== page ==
- Let the input matrix (the matrix to be factored) be V with 10000 rows and 500 columns where words are in rows and documents are in columns. That is, we have 500 documents indexed by 10000 words. It follows that a column vector v in V represents a document.
- Assume we ask the algorithm to find 10 features in order to generate a features matrix W with 10000 rows and 10 columns and a coefficients matrix H with 10 rows and 500 columns.
- The product of W and H is a matrix with 10000 rows and 500 columns, the same shape as the input matrix V and, if the factorization worked, it is a reasonable approximation to the input matrix V.
- From the treatment of matrix multiplication above it follows that each column in the product matrix WH is a linear combination of the 10 column vectors in the features matrix W with coefficients supplied by the coefficients matrix H.
This last point is the basis of NMF because we can consider each original document in our example as being built from a small set of hidden features. NMF generates these features.
It's useful to think of each feature (column vector) in the features matrix W as a document archetype comprising a set of words where each word's cell value defines the word's rank in the feature: The higher a word's cell value the higher the word's rank in the feature. A column in the coefficients matrix H represents an original document with a cell value defining the document's rank for a feature. This follows because each row in H represents a feature. We can now reconstruct a document (column vector) from our input matrix by a linear combination of our features (column vectors in W) where each feature is weighted by the feature's cell value from the document's column in H.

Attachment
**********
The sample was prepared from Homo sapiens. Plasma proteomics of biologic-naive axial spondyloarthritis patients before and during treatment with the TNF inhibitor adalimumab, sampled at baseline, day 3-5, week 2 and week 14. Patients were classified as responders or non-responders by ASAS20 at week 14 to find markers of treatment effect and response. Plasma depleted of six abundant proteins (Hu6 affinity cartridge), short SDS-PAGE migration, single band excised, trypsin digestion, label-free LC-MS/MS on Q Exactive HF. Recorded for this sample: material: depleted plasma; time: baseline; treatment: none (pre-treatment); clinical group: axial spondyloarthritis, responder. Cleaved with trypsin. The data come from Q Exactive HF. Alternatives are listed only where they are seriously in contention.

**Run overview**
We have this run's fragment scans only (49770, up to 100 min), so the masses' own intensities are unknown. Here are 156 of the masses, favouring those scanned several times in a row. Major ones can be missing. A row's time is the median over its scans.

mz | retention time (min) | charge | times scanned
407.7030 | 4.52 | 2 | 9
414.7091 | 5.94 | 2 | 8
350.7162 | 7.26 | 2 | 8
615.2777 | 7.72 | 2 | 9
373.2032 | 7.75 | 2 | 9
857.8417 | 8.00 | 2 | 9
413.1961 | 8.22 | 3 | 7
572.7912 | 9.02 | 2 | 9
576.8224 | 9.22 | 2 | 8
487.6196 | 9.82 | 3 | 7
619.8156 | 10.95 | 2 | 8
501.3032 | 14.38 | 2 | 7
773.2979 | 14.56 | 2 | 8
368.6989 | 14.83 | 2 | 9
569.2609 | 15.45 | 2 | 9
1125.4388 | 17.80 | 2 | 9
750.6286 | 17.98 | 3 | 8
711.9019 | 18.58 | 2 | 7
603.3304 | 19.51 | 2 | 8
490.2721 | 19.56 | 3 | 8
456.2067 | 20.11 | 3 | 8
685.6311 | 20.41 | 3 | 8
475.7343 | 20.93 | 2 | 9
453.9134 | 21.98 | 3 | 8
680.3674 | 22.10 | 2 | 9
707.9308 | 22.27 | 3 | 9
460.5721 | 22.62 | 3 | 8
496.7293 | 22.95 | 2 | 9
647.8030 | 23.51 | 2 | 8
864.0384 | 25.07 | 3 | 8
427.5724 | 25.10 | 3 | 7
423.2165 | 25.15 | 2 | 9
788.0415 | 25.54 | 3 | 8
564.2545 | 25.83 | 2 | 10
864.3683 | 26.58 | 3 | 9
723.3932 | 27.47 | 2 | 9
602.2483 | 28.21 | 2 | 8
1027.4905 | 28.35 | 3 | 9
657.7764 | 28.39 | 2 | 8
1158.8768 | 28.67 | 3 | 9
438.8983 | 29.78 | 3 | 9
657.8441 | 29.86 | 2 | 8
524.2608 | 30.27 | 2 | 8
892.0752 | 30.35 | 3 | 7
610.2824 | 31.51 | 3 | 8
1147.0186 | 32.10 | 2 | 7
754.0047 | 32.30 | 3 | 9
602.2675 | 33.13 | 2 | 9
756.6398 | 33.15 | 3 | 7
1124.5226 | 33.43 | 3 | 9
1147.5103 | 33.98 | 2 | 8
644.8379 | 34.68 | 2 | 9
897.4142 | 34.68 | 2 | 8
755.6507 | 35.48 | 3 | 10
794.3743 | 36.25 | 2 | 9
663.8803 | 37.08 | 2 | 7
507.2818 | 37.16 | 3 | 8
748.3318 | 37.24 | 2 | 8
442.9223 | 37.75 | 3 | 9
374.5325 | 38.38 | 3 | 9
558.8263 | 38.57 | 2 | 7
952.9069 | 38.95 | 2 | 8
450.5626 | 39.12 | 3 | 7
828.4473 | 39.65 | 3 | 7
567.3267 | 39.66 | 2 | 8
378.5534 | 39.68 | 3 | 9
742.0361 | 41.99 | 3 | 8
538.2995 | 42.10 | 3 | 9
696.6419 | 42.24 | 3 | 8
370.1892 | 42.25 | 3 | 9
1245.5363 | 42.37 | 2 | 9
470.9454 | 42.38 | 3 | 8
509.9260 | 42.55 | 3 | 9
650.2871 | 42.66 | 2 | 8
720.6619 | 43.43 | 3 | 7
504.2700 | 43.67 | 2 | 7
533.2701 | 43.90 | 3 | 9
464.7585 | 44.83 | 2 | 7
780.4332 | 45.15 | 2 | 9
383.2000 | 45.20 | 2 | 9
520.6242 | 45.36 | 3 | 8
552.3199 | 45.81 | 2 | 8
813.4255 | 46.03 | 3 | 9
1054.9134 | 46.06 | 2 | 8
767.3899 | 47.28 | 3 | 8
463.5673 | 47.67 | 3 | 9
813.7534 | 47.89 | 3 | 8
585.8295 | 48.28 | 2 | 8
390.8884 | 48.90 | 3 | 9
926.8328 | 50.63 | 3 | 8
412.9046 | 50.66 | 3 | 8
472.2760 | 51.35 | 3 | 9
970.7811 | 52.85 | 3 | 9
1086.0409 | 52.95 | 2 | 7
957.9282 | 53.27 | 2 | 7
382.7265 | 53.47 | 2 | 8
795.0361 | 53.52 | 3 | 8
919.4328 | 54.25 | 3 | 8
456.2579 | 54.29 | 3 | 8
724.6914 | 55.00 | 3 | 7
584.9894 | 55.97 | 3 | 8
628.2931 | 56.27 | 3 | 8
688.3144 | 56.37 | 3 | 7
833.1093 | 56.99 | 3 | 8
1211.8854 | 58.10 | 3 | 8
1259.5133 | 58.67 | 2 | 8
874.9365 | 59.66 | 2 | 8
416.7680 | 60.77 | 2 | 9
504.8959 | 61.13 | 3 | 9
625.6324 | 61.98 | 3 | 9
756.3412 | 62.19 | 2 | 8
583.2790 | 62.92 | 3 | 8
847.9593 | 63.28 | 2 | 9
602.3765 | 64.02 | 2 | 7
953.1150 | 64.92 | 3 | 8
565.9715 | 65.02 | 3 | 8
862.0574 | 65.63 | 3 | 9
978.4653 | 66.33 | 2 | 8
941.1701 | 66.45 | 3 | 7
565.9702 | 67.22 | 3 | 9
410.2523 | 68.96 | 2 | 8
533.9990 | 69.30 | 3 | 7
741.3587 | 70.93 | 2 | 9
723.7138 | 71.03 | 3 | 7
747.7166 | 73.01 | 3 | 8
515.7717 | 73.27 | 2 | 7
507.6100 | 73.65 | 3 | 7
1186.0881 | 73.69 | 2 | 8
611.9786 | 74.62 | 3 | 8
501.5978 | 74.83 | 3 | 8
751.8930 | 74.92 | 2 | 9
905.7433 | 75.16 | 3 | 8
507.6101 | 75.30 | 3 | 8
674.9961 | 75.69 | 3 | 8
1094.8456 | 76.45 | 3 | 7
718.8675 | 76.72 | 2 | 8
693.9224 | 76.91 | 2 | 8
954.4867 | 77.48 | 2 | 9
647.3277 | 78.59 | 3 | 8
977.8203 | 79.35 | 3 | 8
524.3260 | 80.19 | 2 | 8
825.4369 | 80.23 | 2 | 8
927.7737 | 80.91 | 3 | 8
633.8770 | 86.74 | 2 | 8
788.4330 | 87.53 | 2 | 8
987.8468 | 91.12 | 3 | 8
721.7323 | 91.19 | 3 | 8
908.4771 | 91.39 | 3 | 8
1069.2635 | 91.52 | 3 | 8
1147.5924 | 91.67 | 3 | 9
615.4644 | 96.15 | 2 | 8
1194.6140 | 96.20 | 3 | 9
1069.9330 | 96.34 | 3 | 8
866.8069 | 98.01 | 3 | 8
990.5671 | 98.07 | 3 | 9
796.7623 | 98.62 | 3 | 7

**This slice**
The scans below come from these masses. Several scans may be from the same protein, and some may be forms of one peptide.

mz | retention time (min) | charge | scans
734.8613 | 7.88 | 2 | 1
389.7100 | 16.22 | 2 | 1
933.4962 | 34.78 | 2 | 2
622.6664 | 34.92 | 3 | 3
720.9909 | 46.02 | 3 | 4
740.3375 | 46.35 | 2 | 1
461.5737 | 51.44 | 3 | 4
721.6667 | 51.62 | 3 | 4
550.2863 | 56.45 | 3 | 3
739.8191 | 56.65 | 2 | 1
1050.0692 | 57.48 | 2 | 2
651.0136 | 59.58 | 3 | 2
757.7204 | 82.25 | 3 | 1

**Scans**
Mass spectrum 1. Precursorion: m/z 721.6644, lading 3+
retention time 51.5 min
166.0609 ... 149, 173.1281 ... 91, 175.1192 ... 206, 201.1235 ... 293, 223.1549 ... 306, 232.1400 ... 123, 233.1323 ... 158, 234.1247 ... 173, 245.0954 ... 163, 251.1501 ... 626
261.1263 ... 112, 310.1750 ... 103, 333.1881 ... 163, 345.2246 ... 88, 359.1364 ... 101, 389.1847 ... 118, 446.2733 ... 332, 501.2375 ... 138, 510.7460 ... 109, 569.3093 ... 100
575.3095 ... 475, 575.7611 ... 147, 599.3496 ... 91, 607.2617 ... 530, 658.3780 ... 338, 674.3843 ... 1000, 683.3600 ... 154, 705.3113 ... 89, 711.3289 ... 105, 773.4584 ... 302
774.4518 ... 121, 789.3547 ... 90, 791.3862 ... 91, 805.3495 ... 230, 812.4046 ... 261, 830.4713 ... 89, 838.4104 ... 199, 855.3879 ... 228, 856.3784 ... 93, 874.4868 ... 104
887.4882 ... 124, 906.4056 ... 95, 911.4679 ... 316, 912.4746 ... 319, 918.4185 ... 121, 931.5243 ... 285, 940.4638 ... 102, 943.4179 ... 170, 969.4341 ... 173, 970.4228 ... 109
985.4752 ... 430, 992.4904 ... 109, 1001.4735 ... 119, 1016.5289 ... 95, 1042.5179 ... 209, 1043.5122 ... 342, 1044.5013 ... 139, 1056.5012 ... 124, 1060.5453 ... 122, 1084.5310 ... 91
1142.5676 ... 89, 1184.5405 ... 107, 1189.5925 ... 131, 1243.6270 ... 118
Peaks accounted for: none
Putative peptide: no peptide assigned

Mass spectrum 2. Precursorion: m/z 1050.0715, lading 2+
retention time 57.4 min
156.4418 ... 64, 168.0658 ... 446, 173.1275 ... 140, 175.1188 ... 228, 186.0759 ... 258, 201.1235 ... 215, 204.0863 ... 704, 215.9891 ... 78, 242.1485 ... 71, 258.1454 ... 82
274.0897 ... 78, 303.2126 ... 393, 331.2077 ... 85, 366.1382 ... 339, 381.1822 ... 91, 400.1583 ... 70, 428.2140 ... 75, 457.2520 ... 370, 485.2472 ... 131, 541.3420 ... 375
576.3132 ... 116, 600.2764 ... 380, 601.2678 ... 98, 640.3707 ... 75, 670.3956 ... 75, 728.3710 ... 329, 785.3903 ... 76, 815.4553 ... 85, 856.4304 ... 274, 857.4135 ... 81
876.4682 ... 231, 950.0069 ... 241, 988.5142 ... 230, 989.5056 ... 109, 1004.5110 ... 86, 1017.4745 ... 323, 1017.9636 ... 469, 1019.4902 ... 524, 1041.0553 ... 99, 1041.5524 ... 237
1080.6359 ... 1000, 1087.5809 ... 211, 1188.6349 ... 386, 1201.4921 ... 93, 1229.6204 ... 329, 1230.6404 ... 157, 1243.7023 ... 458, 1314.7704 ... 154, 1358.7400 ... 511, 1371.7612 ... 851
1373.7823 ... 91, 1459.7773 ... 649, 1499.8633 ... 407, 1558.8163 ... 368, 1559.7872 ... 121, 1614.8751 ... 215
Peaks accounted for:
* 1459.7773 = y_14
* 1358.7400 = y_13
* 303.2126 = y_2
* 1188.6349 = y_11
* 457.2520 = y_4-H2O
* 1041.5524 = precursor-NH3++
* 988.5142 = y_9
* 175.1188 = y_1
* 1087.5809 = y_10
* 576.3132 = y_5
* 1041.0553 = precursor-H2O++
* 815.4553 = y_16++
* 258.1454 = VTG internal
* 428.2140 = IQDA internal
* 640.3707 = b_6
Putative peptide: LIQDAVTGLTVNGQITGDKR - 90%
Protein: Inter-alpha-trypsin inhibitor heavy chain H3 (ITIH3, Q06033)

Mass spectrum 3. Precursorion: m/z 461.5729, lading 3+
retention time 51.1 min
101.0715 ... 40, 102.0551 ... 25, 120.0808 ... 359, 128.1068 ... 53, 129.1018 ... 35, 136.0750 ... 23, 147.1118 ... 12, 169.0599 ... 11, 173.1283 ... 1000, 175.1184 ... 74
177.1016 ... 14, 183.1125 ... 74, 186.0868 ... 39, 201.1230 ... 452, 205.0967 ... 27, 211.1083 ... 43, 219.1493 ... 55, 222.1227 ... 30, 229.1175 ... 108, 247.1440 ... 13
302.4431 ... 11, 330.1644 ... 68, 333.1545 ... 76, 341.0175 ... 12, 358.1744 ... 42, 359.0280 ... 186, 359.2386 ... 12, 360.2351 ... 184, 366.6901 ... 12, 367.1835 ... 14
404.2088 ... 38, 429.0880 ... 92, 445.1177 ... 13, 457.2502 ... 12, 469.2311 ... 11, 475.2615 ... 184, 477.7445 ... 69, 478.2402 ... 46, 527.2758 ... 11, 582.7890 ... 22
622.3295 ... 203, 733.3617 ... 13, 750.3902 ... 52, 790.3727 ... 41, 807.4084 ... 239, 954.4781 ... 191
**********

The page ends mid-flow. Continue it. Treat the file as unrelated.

NMF has an inherent clustering property, i.e., it automatically clusters the columns of input data . It is this property that drives most applications of NMF.
More specifically, the approximation of by is achieved by minimizing the error function
If we add additional orthogonality constraint on , i.e., , then the above minimization is mathematically equivalent to the minimization of K-means clustering ).
Furthermore, the computed gives the cluster indicator, i.e., if , that fact indicates input data belongs to cluster. And the computed gives the cluster centroids, i.e., the column gives the cluster centroid of cluster. This centroids representation can be significantly enhanced by convex NMF.